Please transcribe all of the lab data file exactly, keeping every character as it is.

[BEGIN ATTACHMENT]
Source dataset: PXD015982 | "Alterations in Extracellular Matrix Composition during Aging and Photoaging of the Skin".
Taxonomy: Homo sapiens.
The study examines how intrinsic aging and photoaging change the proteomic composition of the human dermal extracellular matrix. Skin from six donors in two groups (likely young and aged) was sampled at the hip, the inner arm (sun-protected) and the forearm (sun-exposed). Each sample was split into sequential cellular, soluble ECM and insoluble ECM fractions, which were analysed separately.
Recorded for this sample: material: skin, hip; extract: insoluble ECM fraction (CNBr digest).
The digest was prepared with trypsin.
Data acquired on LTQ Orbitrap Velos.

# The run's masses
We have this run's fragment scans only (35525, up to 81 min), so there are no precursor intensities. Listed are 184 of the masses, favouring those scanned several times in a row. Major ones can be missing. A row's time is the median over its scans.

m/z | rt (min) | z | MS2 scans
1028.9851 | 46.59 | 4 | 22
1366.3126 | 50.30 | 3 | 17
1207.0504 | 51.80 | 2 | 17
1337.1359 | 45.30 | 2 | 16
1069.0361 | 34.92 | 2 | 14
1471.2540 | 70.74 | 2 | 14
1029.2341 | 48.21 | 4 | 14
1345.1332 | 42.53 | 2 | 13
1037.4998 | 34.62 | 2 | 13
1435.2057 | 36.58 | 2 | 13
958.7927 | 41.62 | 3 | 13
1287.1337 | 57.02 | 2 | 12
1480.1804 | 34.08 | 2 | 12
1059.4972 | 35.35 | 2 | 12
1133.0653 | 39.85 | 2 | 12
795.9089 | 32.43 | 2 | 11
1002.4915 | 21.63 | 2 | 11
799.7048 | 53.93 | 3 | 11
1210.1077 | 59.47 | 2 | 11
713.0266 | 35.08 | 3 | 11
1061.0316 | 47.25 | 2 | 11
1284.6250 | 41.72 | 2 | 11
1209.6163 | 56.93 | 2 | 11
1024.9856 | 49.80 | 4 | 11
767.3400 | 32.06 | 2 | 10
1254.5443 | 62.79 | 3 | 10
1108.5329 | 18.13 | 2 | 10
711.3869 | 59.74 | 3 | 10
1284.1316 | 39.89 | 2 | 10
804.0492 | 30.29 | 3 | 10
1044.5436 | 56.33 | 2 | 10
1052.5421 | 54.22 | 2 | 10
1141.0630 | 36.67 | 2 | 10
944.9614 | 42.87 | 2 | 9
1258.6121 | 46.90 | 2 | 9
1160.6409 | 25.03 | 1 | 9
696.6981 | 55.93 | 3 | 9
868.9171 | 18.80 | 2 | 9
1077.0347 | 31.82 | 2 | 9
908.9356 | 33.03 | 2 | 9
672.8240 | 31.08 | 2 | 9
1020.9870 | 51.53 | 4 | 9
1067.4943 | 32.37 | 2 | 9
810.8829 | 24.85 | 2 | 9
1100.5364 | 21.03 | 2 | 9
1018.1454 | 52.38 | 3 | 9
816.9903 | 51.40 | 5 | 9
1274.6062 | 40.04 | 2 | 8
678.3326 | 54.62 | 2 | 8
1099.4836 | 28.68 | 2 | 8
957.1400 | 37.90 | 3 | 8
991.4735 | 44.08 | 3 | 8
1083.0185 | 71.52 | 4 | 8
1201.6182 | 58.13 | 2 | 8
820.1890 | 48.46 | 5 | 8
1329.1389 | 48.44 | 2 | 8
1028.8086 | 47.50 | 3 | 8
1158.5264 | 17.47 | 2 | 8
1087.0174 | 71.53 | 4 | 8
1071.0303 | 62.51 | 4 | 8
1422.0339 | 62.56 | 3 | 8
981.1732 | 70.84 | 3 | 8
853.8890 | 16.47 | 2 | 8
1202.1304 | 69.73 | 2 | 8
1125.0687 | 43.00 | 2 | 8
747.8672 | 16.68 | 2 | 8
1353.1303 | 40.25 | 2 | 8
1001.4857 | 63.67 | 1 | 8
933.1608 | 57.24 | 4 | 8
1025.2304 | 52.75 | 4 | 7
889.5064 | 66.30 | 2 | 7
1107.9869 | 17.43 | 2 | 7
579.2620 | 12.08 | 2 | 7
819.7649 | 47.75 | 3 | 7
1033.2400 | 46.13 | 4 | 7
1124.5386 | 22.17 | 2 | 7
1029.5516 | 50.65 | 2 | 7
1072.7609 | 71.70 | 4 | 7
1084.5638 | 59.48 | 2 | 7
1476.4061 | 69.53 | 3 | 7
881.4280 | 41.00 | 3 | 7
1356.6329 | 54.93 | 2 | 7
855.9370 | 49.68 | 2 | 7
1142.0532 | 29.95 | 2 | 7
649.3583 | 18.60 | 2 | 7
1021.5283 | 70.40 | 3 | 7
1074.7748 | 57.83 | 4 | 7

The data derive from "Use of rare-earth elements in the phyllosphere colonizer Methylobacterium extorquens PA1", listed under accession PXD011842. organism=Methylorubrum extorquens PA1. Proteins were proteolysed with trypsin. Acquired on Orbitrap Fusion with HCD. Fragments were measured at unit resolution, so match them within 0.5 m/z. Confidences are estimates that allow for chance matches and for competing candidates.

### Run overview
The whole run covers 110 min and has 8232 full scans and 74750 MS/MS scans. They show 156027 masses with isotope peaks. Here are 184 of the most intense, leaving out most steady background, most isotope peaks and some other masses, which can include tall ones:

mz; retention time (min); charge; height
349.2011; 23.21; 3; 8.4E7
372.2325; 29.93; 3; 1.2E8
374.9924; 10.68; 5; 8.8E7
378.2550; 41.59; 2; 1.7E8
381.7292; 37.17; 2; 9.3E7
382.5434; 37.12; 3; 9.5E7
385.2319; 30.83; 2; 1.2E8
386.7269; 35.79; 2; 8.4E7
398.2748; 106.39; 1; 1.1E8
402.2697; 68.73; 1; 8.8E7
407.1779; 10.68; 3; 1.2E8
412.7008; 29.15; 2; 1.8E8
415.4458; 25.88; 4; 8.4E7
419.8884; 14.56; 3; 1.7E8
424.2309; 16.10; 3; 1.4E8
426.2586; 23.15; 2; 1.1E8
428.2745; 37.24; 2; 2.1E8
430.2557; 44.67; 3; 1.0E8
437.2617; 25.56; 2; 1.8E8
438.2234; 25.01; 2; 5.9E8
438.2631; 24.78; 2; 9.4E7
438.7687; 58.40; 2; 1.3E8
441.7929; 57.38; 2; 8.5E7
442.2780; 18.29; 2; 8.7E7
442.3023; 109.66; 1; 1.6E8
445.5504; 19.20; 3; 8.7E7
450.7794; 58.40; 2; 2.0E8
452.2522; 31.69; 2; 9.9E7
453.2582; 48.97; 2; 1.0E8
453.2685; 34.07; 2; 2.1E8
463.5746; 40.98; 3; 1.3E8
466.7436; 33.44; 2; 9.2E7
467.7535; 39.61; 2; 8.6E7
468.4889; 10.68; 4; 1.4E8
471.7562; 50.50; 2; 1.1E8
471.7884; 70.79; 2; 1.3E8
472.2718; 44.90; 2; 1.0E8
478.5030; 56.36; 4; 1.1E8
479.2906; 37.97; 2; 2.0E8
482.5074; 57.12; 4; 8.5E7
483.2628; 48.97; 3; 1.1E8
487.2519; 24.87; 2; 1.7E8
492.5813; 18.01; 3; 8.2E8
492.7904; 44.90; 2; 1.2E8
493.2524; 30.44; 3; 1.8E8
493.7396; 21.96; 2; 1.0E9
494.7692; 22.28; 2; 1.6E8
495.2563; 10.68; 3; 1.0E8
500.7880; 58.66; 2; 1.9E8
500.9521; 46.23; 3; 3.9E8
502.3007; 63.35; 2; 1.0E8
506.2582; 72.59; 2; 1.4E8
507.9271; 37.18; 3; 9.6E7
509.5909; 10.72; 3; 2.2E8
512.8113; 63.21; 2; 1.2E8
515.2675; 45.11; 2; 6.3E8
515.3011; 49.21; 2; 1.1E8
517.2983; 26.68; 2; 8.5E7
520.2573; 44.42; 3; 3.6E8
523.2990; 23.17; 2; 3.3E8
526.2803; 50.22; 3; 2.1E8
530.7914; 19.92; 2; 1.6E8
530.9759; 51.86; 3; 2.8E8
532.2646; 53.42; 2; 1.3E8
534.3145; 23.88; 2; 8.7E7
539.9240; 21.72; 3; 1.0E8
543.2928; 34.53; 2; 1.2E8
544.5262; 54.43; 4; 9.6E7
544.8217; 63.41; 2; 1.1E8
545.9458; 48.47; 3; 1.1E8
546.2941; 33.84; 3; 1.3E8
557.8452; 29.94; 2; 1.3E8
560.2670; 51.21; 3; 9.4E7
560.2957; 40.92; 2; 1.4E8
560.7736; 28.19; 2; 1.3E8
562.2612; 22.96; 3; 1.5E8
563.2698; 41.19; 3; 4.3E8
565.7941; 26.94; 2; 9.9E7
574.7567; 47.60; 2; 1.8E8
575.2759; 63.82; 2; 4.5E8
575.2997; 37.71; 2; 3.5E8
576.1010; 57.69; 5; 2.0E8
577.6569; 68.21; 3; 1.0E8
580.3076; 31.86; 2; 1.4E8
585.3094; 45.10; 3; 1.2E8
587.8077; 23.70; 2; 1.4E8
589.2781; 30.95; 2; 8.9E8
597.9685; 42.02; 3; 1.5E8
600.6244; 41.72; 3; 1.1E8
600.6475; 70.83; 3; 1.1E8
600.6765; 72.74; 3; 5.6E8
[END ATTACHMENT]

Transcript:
Source dataset: PXD015982 | "Alterations in Extracellular Matrix Composition during Aging and Photoaging of the Skin".
Taxonomy: Homo sapiens.
The study examines how intrinsic aging and photoaging change the proteomic composition of the human dermal extracellular matrix. Skin from six donors in two groups (likely young and aged) was sampled at the hip, the inner arm (sun-protected) and the forearm (sun-exposed). Each sample was split into sequential cellular, soluble ECM and insoluble ECM fractions, which were analysed separately.
Recorded for this sample: material: skin, hip; extract: insoluble ECM fraction (CNBr digest).
The digest was prepared with trypsin.
Data acquired on LTQ Orbitrap Velos.

# The run's masses
We have this run's fragment scans only (35525, up to 81 min), so there are no precursor intensities. Listed are 184 of the masses, favouring those scanned several times in a row. Major ones can be missing. A row's time is the median over its scans.

m/z | rt (min) | z | MS2 scans
1028.9851 | 46.59 | 4 | 22
1366.3126 | 50.30 | 3 | 17
1207.0504 | 51.80 | 2 | 17
1337.1359 | 45.30 | 2 | 16
1069.0361 | 34.92 | 2 | 14
1471.2540 | 70.74 | 2 | 14
1029.2341 | 48.21 | 4 | 14
1345.1332 | 42.53 | 2 | 13
1037.4998 | 34.62 | 2 | 13
1435.2057 | 36.58 | 2 | 13
958.7927 | 41.62 | 3 | 13
1287.1337 | 57.02 | 2 | 12
1480.1804 | 34.08 | 2 | 12
1059.4972 | 35.35 | 2 | 12
1133.0653 | 39.85 | 2 | 12
795.9089 | 32.43 | 2 | 11
1002.4915 | 21.63 | 2 | 11
799.7048 | 53.93 | 3 | 11
1210.1077 | 59.47 | 2 | 11
713.0266 | 35.08 | 3 | 11
1061.0316 | 47.25 | 2 | 11
1284.6250 | 41.72 | 2 | 11
1209.6163 | 56.93 | 2 | 11
1024.9856 | 49.80 | 4 | 11
767.3400 | 32.06 | 2 | 10
1254.5443 | 62.79 | 3 | 10
1108.5329 | 18.13 | 2 | 10
711.3869 | 59.74 | 3 | 10
1284.1316 | 39.89 | 2 | 10
804.0492 | 30.29 | 3 | 10
1044.5436 | 56.33 | 2 | 10
1052.5421 | 54.22 | 2 | 10
1141.0630 | 36.67 | 2 | 10
944.9614 | 42.87 | 2 | 9
1258.6121 | 46.90 | 2 | 9
1160.6409 | 25.03 | 1 | 9
696.6981 | 55.93 | 3 | 9
868.9171 | 18.80 | 2 | 9
1077.0347 | 31.82 | 2 | 9
908.9356 | 33.03 | 2 | 9
672.8240 | 31.08 | 2 | 9
1020.9870 | 51.53 | 4 | 9
1067.4943 | 32.37 | 2 | 9
810.8829 | 24.85 | 2 | 9
1100.5364 | 21.03 | 2 | 9
1018.1454 | 52.38 | 3 | 9
816.9903 | 51.40 | 5 | 9
1274.6062 | 40.04 | 2 | 8
678.3326 | 54.62 | 2 | 8
1099.4836 | 28.68 | 2 | 8
957.1400 | 37.90 | 3 | 8
991.4735 | 44.08 | 3 | 8
1083.0185 | 71.52 | 4 | 8
1201.6182 | 58.13 | 2 | 8
820.1890 | 48.46 | 5 | 8
1329.1389 | 48.44 | 2 | 8
1028.8086 | 47.50 | 3 | 8
1158.5264 | 17.47 | 2 | 8
1087.0174 | 71.53 | 4 | 8
1071.0303 | 62.51 | 4 | 8
1422.0339 | 62.56 | 3 | 8
981.1732 | 70.84 | 3 | 8
853.8890 | 16.47 | 2 | 8
1202.1304 | 69.73 | 2 | 8
1125.0687 | 43.00 | 2 | 8
747.8672 | 16.68 | 2 | 8
1353.1303 | 40.25 | 2 | 8
1001.4857 | 63.67 | 1 | 8
933.1608 | 57.24 | 4 | 8
1025.2304 | 52.75 | 4 | 7
889.5064 | 66.30 | 2 | 7
1107.9869 | 17.43 | 2 | 7
579.2620 | 12.08 | 2 | 7
819.7649 | 47.75 | 3 | 7
1033.2400 | 46.13 | 4 | 7
1124.5386 | 22.17 | 2 | 7
1029.5516 | 50.65 | 2 | 7
1072.7609 | 71.70 | 4 | 7
1084.5638 | 59.48 | 2 | 7
1476.4061 | 69.53 | 3 | 7
881.4280 | 41.00 | 3 | 7
1356.6329 | 54.93 | 2 | 7
855.9370 | 49.68 | 2 | 7
1142.0532 | 29.95 | 2 | 7
649.3583 | 18.60 | 2 | 7
1021.5283 | 70.40 | 3 | 7
1074.7748 | 57.83 | 4 | 7

The data derive from "Use of rare-earth elements in the phyllosphere colonizer Methylobacterium extorquens PA1", listed under accession PXD011842. organism=Methylorubrum extorquens PA1. Proteins were proteolysed with trypsin. Acquired on Orbitrap Fusion with HCD. Fragments were measured at unit resolution, so match them within 0.5 m/z. Confidences are estimates that allow for chance matches and for competing candidates.

### Run overview
The whole run covers 110 min and has 8232 full scans and 74750 MS/MS scans. They show 156027 masses with isotope peaks. Here are 184 of the most intense, leaving out most steady background, most isotope peaks and some other masses, which can include tall ones:

mz; retention time (min); charge; height
349.2011; 23.21; 3; 8.4E7
372.2325; 29.93; 3; 1.2E8
374.9924; 10.68; 5; 8.8E7
378.2550; 41.59; 2; 1.7E8
381.7292; 37.17; 2; 9.3E7
382.5434; 37.12; 3; 9.5E7
385.2319; 30.83; 2; 1.2E8
386.7269; 35.79; 2; 8.4E7
398.2748; 106.39; 1; 1.1E8
402.2697; 68.73; 1; 8.8E7
407.1779; 10.68; 3; 1.2E8
412.7008; 29.15; 2; 1.8E8
415.4458; 25.88; 4; 8.4E7
419.8884; 14.56; 3; 1.7E8
424.2309; 16.10; 3; 1.4E8
426.2586; 23.15; 2; 1.1E8
428.2745; 37.24; 2; 2.1E8
430.2557; 44.67; 3; 1.0E8
437.2617; 25.56; 2; 1.8E8
438.2234; 25.01; 2; 5.9E8
438.2631; 24.78; 2; 9.4E7
438.7687; 58.40; 2; 1.3E8
441.7929; 57.38; 2; 8.5E7
442.2780; 18.29; 2; 8.7E7
442.3023; 109.66; 1; 1.6E8
445.5504; 19.20; 3; 8.7E7
450.7794; 58.40; 2; 2.0E8
452.2522; 31.69; 2; 9.9E7
453.2582; 48.97; 2; 1.0E8
453.2685; 34.07; 2; 2.1E8
463.5746; 40.98; 3; 1.3E8
466.7436; 33.44; 2; 9.2E7
467.7535; 39.61; 2; 8.6E7
468.4889; 10.68; 4; 1.4E8
471.7562; 50.50; 2; 1.1E8
471.7884; 70.79; 2; 1.3E8
472.2718; 44.90; 2; 1.0E8
478.5030; 56.36; 4; 1.1E8
479.2906; 37.97; 2; 2.0E8
482.5074; 57.12; 4; 8.5E7
483.2628; 48.97; 3; 1.1E8
487.2519; 24.87; 2; 1.7E8
492.5813; 18.01; 3; 8.2E8
492.7904; 44.90; 2; 1.2E8
493.2524; 30.44; 3; 1.8E8
493.7396; 21.96; 2; 1.0E9
494.7692; 22.28; 2; 1.6E8
495.2563; 10.68; 3; 1.0E8
500.7880; 58.66; 2; 1.9E8
500.9521; 46.23; 3; 3.9E8
502.3007; 63.35; 2; 1.0E8
506.2582; 72.59; 2; 1.4E8
507.9271; 37.18; 3; 9.6E7
509.5909; 10.72; 3; 2.2E8
512.8113; 63.21; 2; 1.2E8
515.2675; 45.11; 2; 6.3E8
515.3011; 49.21; 2; 1.1E8
517.2983; 26.68; 2; 8.5E7
520.2573; 44.42; 3; 3.6E8
523.2990; 23.17; 2; 3.3E8
526.2803; 50.22; 3; 2.1E8
530.7914; 19.92; 2; 1.6E8
530.9759; 51.86; 3; 2.8E8
532.2646; 53.42; 2; 1.3E8
534.3145; 23.88; 2; 8.7E7
539.9240; 21.72; 3; 1.0E8
543.2928; 34.53; 2; 1.2E8
544.5262; 54.43; 4; 9.6E7
544.8217; 63.41; 2; 1.1E8
545.9458; 48.47; 3; 1.1E8
546.2941; 33.84; 3; 1.3E8
557.8452; 29.94; 2; 1.3E8
560.2670; 51.21; 3; 9.4E7
560.2957; 40.92; 2; 1.4E8
560.7736; 28.19; 2; 1.3E8
562.2612; 22.96; 3; 1.5E8
563.2698; 41.19; 3; 4.3E8
565.7941; 26.94; 2; 9.9E7
574.7567; 47.60; 2; 1.8E8
575.2759; 63.82; 2; 4.5E8
575.2997; 37.71; 2; 3.5E8
576.1010; 57.69; 5; 2.0E8
577.6569; 68.21; 3; 1.0E8
580.3076; 31.86; 2; 1.4E8
585.3094; 45.10; 3; 1.2E8
587.8077; 23.70; 2; 1.4E8
589.2781; 30.95; 2; 8.9E8
597.9685; 42.02; 3; 1.5E8
600.6244; 41.72; 3; 1.1E8
600.6475; 70.83; 3; 1.1E8
600.6765; 72.74; 3; 5.6E8